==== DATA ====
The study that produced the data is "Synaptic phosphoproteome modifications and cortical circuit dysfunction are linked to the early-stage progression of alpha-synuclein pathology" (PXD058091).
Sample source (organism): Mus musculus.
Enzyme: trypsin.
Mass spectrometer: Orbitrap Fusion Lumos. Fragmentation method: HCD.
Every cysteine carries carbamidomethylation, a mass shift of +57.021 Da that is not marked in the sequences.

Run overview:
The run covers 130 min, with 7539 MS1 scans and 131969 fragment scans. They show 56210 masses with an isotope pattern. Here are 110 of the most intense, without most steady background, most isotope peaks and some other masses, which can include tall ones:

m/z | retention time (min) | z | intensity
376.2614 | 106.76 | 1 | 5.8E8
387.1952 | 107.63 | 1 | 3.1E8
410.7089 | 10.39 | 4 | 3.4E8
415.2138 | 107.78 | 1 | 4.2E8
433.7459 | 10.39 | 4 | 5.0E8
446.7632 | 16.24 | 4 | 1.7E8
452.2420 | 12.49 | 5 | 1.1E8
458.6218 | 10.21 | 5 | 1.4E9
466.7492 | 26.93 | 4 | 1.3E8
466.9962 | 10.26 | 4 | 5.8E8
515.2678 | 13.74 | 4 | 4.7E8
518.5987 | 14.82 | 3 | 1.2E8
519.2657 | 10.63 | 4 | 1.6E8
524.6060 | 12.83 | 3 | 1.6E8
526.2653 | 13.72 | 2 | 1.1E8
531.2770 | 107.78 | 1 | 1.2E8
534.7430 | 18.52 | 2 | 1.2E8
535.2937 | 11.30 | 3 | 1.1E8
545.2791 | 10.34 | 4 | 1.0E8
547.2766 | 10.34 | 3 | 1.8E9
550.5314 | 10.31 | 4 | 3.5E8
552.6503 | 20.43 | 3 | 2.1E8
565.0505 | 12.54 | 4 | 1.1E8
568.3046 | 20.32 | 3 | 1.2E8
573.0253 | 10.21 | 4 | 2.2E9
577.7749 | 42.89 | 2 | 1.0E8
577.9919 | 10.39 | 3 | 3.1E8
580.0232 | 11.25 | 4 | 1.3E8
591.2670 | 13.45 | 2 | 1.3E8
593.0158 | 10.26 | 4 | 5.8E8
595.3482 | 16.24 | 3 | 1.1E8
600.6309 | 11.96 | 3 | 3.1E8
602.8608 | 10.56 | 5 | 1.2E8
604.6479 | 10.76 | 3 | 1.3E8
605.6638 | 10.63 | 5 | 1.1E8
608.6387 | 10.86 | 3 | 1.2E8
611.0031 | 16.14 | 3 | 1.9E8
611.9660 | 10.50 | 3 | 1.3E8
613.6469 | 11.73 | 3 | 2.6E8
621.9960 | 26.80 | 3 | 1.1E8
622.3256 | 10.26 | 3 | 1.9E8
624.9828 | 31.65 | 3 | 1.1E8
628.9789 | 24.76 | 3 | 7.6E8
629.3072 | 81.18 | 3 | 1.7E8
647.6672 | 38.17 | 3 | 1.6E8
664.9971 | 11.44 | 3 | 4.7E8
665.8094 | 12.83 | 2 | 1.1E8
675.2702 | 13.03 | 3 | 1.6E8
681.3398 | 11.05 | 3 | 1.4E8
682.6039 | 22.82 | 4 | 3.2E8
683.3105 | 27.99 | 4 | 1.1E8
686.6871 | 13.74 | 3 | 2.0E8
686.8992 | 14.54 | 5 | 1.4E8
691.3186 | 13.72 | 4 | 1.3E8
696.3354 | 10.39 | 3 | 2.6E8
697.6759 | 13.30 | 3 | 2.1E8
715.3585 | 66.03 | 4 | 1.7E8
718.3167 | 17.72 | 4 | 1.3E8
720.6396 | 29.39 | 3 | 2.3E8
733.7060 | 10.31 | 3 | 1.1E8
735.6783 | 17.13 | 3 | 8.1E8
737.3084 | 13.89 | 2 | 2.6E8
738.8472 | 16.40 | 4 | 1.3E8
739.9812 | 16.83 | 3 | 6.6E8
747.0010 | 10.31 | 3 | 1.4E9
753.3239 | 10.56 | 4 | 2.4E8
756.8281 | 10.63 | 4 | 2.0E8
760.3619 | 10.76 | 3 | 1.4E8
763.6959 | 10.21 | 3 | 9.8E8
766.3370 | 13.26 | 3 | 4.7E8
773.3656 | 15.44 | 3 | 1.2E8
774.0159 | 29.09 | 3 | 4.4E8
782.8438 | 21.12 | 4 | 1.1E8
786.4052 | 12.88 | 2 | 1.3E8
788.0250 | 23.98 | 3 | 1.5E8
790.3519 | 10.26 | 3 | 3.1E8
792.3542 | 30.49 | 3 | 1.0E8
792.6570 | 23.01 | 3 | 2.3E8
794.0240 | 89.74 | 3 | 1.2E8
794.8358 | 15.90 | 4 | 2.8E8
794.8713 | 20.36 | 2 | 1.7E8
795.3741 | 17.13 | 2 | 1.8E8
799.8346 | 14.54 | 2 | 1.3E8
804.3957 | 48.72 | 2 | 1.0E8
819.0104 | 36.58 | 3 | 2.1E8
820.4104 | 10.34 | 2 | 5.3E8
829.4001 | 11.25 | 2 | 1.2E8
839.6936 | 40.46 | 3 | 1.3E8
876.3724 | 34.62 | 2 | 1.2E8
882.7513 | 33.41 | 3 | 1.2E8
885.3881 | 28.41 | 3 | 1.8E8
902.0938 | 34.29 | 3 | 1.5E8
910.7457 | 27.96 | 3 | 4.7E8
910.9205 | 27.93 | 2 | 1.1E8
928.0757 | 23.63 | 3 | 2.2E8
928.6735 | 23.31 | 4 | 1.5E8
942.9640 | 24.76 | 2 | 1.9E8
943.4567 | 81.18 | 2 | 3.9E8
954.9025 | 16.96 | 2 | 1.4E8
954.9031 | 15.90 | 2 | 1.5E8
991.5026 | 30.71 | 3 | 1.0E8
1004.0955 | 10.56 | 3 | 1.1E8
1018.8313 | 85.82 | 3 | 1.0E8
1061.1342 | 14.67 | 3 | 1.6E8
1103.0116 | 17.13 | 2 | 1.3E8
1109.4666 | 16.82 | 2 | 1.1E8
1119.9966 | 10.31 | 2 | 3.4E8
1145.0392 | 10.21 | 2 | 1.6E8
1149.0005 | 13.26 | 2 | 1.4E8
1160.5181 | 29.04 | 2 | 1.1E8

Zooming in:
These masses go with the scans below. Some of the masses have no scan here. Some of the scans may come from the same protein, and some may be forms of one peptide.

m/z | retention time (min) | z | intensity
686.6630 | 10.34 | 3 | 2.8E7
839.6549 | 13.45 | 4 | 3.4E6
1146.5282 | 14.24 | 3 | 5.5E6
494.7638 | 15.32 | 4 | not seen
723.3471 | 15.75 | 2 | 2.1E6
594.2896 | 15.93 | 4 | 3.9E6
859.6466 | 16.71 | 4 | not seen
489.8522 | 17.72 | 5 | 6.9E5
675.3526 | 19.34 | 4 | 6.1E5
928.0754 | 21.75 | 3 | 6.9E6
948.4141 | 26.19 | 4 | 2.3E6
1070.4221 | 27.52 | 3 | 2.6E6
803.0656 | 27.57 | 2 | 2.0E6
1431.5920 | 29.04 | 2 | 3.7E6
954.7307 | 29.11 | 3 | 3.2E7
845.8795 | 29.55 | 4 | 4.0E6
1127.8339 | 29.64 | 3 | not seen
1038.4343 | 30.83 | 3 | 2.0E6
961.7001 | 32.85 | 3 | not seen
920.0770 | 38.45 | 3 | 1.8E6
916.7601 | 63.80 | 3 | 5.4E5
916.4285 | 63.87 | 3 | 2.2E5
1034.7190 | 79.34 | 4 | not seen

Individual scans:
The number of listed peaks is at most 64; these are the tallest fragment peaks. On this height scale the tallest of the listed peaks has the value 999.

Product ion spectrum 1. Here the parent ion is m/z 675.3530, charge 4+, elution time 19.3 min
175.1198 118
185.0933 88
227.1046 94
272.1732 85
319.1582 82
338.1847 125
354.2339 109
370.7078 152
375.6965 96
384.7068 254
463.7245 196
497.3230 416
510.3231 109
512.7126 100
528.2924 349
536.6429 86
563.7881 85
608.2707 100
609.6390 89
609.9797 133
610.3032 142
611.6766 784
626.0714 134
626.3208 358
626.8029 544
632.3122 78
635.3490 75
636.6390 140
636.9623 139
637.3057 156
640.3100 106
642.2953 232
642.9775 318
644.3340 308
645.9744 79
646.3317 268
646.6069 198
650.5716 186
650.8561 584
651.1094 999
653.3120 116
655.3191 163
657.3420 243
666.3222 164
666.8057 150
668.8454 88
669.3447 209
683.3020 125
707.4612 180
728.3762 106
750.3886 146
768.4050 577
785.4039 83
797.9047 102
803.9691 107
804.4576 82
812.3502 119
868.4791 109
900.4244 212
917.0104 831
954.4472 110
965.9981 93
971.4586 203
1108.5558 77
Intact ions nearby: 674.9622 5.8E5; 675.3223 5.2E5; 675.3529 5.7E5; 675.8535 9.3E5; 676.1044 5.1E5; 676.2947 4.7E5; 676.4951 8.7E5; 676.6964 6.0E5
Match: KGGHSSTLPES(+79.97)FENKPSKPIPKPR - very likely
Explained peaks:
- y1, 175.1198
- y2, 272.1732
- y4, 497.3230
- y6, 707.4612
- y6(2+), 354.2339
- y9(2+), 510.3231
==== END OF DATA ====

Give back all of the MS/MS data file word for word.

The study that produced the data is "Synaptic phosphoproteome modifications and cortical circuit dysfunction are linked to the early-stage progression of alpha-synuclein pathology" (PXD058091).
Sample source (organism): Mus musculus.
Enzyme: trypsin.
Mass spectrometer: Orbitrap Fusion Lumos. Fragmentation method: HCD.
Every cysteine carries carbamidomethylation, a mass shift of +57.021 Da that is not marked in the sequences.

Run overview:
The run covers 130 min, with 7539 MS1 scans and 131969 fragment scans. They show 56210 masses with an isotope pattern. Here are 110 of the most intense, without most steady background, most isotope peaks and some other masses, which can include tall ones:

m/z | retention time (min) | z | intensity
376.2614 | 106.76 | 1 | 5.8E8
387.1952 | 107.63 | 1 | 3.1E8
410.7089 | 10.39 | 4 | 3.4E8
415.2138 | 107.78 | 1 | 4.2E8
433.7459 | 10.39 | 4 | 5.0E8
446.7632 | 16.24 | 4 | 1.7E8
452.2420 | 12.49 | 5 | 1.1E8
458.6218 | 10.21 | 5 | 1.4E9
466.7492 | 26.93 | 4 | 1.3E8
466.9962 | 10.26 | 4 | 5.8E8
515.2678 | 13.74 | 4 | 4.7E8
518.5987 | 14.82 | 3 | 1.2E8
519.2657 | 10.63 | 4 | 1.6E8
524.6060 | 12.83 | 3 | 1.6E8
526.2653 | 13.72 | 2 | 1.1E8
531.2770 | 107.78 | 1 | 1.2E8
534.7430 | 18.52 | 2 | 1.2E8
535.2937 | 11.30 | 3 | 1.1E8
545.2791 | 10.34 | 4 | 1.0E8
547.2766 | 10.34 | 3 | 1.8E9
550.5314 | 10.31 | 4 | 3.5E8
552.6503 | 20.43 | 3 | 2.1E8
565.0505 | 12.54 | 4 | 1.1E8
568.3046 | 20.32 | 3 | 1.2E8
573.0253 | 10.21 | 4 | 2.2E9
577.7749 | 42.89 | 2 | 1.0E8
577.9919 | 10.39 | 3 | 3.1E8
580.0232 | 11.25 | 4 | 1.3E8
591.2670 | 13.45 | 2 | 1.3E8
593.0158 | 10.26 | 4 | 5.8E8
595.3482 | 16.24 | 3 | 1.1E8
600.6309 | 11.96 | 3 | 3.1E8
602.8608 | 10.56 | 5 | 1.2E8
604.6479 | 10.76 | 3 | 1.3E8
605.6638 | 10.63 | 5 | 1.1E8
608.6387 | 10.86 | 3 | 1.2E8
611.0031 | 16.14 | 3 | 1.9E8
611.9660 | 10.50 | 3 | 1.3E8
613.6469 | 11.73 | 3 | 2.6E8
621.9960 | 26.80 | 3 | 1.1E8
622.3256 | 10.26 | 3 | 1.9E8
624.9828 | 31.65 | 3 | 1.1E8
628.9789 | 24.76 | 3 | 7.6E8
629.3072 | 81.18 | 3 | 1.7E8
647.6672 | 38.17 | 3 | 1.6E8
664.9971 | 11.44 | 3 | 4.7E8
665.8094 | 12.83 | 2 | 1.1E8
675.2702 | 13.03 | 3 | 1.6E8
681.3398 | 11.05 | 3 | 1.4E8
682.6039 | 22.82 | 4 | 3.2E8
683.3105 | 27.99 | 4 | 1.1E8
686.6871 | 13.74 | 3 | 2.0E8
686.8992 | 14.54 | 5 | 1.4E8
691.3186 | 13.72 | 4 | 1.3E8
696.3354 | 10.39 | 3 | 2.6E8
697.6759 | 13.30 | 3 | 2.1E8
715.3585 | 66.03 | 4 | 1.7E8
718.3167 | 17.72 | 4 | 1.3E8
720.6396 | 29.39 | 3 | 2.3E8
733.7060 | 10.31 | 3 | 1.1E8
735.6783 | 17.13 | 3 | 8.1E8
737.3084 | 13.89 | 2 | 2.6E8
738.8472 | 16.40 | 4 | 1.3E8
739.9812 | 16.83 | 3 | 6.6E8
747.0010 | 10.31 | 3 | 1.4E9
753.3239 | 10.56 | 4 | 2.4E8
756.8281 | 10.63 | 4 | 2.0E8
760.3619 | 10.76 | 3 | 1.4E8
763.6959 | 10.21 | 3 | 9.8E8
766.3370 | 13.26 | 3 | 4.7E8
773.3656 | 15.44 | 3 | 1.2E8
774.0159 | 29.09 | 3 | 4.4E8
782.8438 | 21.12 | 4 | 1.1E8
786.4052 | 12.88 | 2 | 1.3E8
788.0250 | 23.98 | 3 | 1.5E8
790.3519 | 10.26 | 3 | 3.1E8
792.3542 | 30.49 | 3 | 1.0E8
792.6570 | 23.01 | 3 | 2.3E8
794.0240 | 89.74 | 3 | 1.2E8
794.8358 | 15.90 | 4 | 2.8E8
794.8713 | 20.36 | 2 | 1.7E8
795.3741 | 17.13 | 2 | 1.8E8
799.8346 | 14.54 | 2 | 1.3E8
804.3957 | 48.72 | 2 | 1.0E8
819.0104 | 36.58 | 3 | 2.1E8
820.4104 | 10.34 | 2 | 5.3E8
829.4001 | 11.25 | 2 | 1.2E8
839.6936 | 40.46 | 3 | 1.3E8
876.3724 | 34.62 | 2 | 1.2E8
882.7513 | 33.41 | 3 | 1.2E8
885.3881 | 28.41 | 3 | 1.8E8
902.0938 | 34.29 | 3 | 1.5E8
910.7457 | 27.96 | 3 | 4.7E8
910.9205 | 27.93 | 2 | 1.1E8
928.0757 | 23.63 | 3 | 2.2E8
928.6735 | 23.31 | 4 | 1.5E8
942.9640 | 24.76 | 2 | 1.9E8
943.4567 | 81.18 | 2 | 3.9E8
954.9025 | 16.96 | 2 | 1.4E8
954.9031 | 15.90 | 2 | 1.5E8
991.5026 | 30.71 | 3 | 1.0E8
1004.0955 | 10.56 | 3 | 1.1E8
1018.8313 | 85.82 | 3 | 1.0E8
1061.1342 | 14.67 | 3 | 1.6E8
1103.0116 | 17.13 | 2 | 1.3E8
1109.4666 | 16.82 | 2 | 1.1E8
1119.9966 | 10.31 | 2 | 3.4E8
1145.0392 | 10.21 | 2 | 1.6E8
1149.0005 | 13.26 | 2 | 1.4E8
1160.5181 | 29.04 | 2 | 1.1E8

Zooming in:
These masses go with the scans below. Some of the masses have no scan here. Some of the scans may come from the same protein, and some may be forms of one peptide.

m/z | retention time (min) | z | intensity
686.6630 | 10.34 | 3 | 2.8E7
839.6549 | 13.45 | 4 | 3.4E6
1146.5282 | 14.24 | 3 | 5.5E6
494.7638 | 15.32 | 4 | not seen
723.3471 | 15.75 | 2 | 2.1E6
594.2896 | 15.93 | 4 | 3.9E6
859.6466 | 16.71 | 4 | not seen
489.8522 | 17.72 | 5 | 6.9E5
675.3526 | 19.34 | 4 | 6.1E5
928.0754 | 21.75 | 3 | 6.9E6
948.4141 | 26.19 | 4 | 2.3E6
1070.4221 | 27.52 | 3 | 2.6E6
803.0656 | 27.57 | 2 | 2.0E6
1431.5920 | 29.04 | 2 | 3.7E6
954.7307 | 29.11 | 3 | 3.2E7
845.8795 | 29.55 | 4 | 4.0E6
1127.8339 | 29.64 | 3 | not seen
1038.4343 | 30.83 | 3 | 2.0E6
961.7001 | 32.85 | 3 | not seen
920.0770 | 38.45 | 3 | 1.8E6
916.7601 | 63.80 | 3 | 5.4E5
916.4285 | 63.87 | 3 | 2.2E5
1034.7190 | 79.34 | 4 | not seen

Individual scans:
The number of listed peaks is at most 64; these are the tallest fragment peaks. On this height scale the tallest of the listed peaks has the value 999.

Product ion spectrum 1. Here the parent ion is m/z 675.3530, charge 4+, elution time 19.3 min
175.1198 118
185.0933 88
227.1046 94
272.1732 85
319.1582 82
338.1847 125
354.2339 109
370.7078 152
375.6965 96
384.7068 254
463.7245 196
497.3230 416
510.3231 109
512.7126 100
528.2924 349
536.6429 86
563.7881 85
608.2707 100
609.6390 89
609.9797 133
610.3032 142
611.6766 784
626.0714 134
626.3208 358
626.8029 544
632.3122 78
635.3490 75
636.6390 140
636.9623 139
637.3057 156
640.3100 106
642.2953 232
642.9775 318
644.3340 308
645.9744 79
646.3317 268
646.6069 198
650.5716 186
650.8561 584
651.1094 999
653.3120 116
655.3191 163
657.3420 243
666.3222 164
666.8057 150
668.8454 88
669.3447 209
683.3020 125
707.4612 180
728.3762 106
750.3886 146
768.4050 577
785.4039 83
797.9047 102
803.9691 107
804.4576 82
812.3502 119
868.4791 109
900.4244 212
917.0104 831
954.4472 110
965.9981 93
971.4586 203
1108.5558 77
Intact ions nearby: 674.9622 5.8E5; 675.3223 5.2E5; 675.3529 5.7E5; 675.8535 9.3E5; 676.1044 5.1E5; 676.2947 4.7E5; 676.4951 8.7E5; 676.6964 6.0E5
Match: KGGHSSTLPES(+79.97)FENKPSKPIPKPR - very likely
Explained peaks:
- y1, 175.1198
- y2, 272.1732
- y4, 497.3230
- y6, 707.4612
- y6(2+), 354.2339
- y9(2+), 510.3231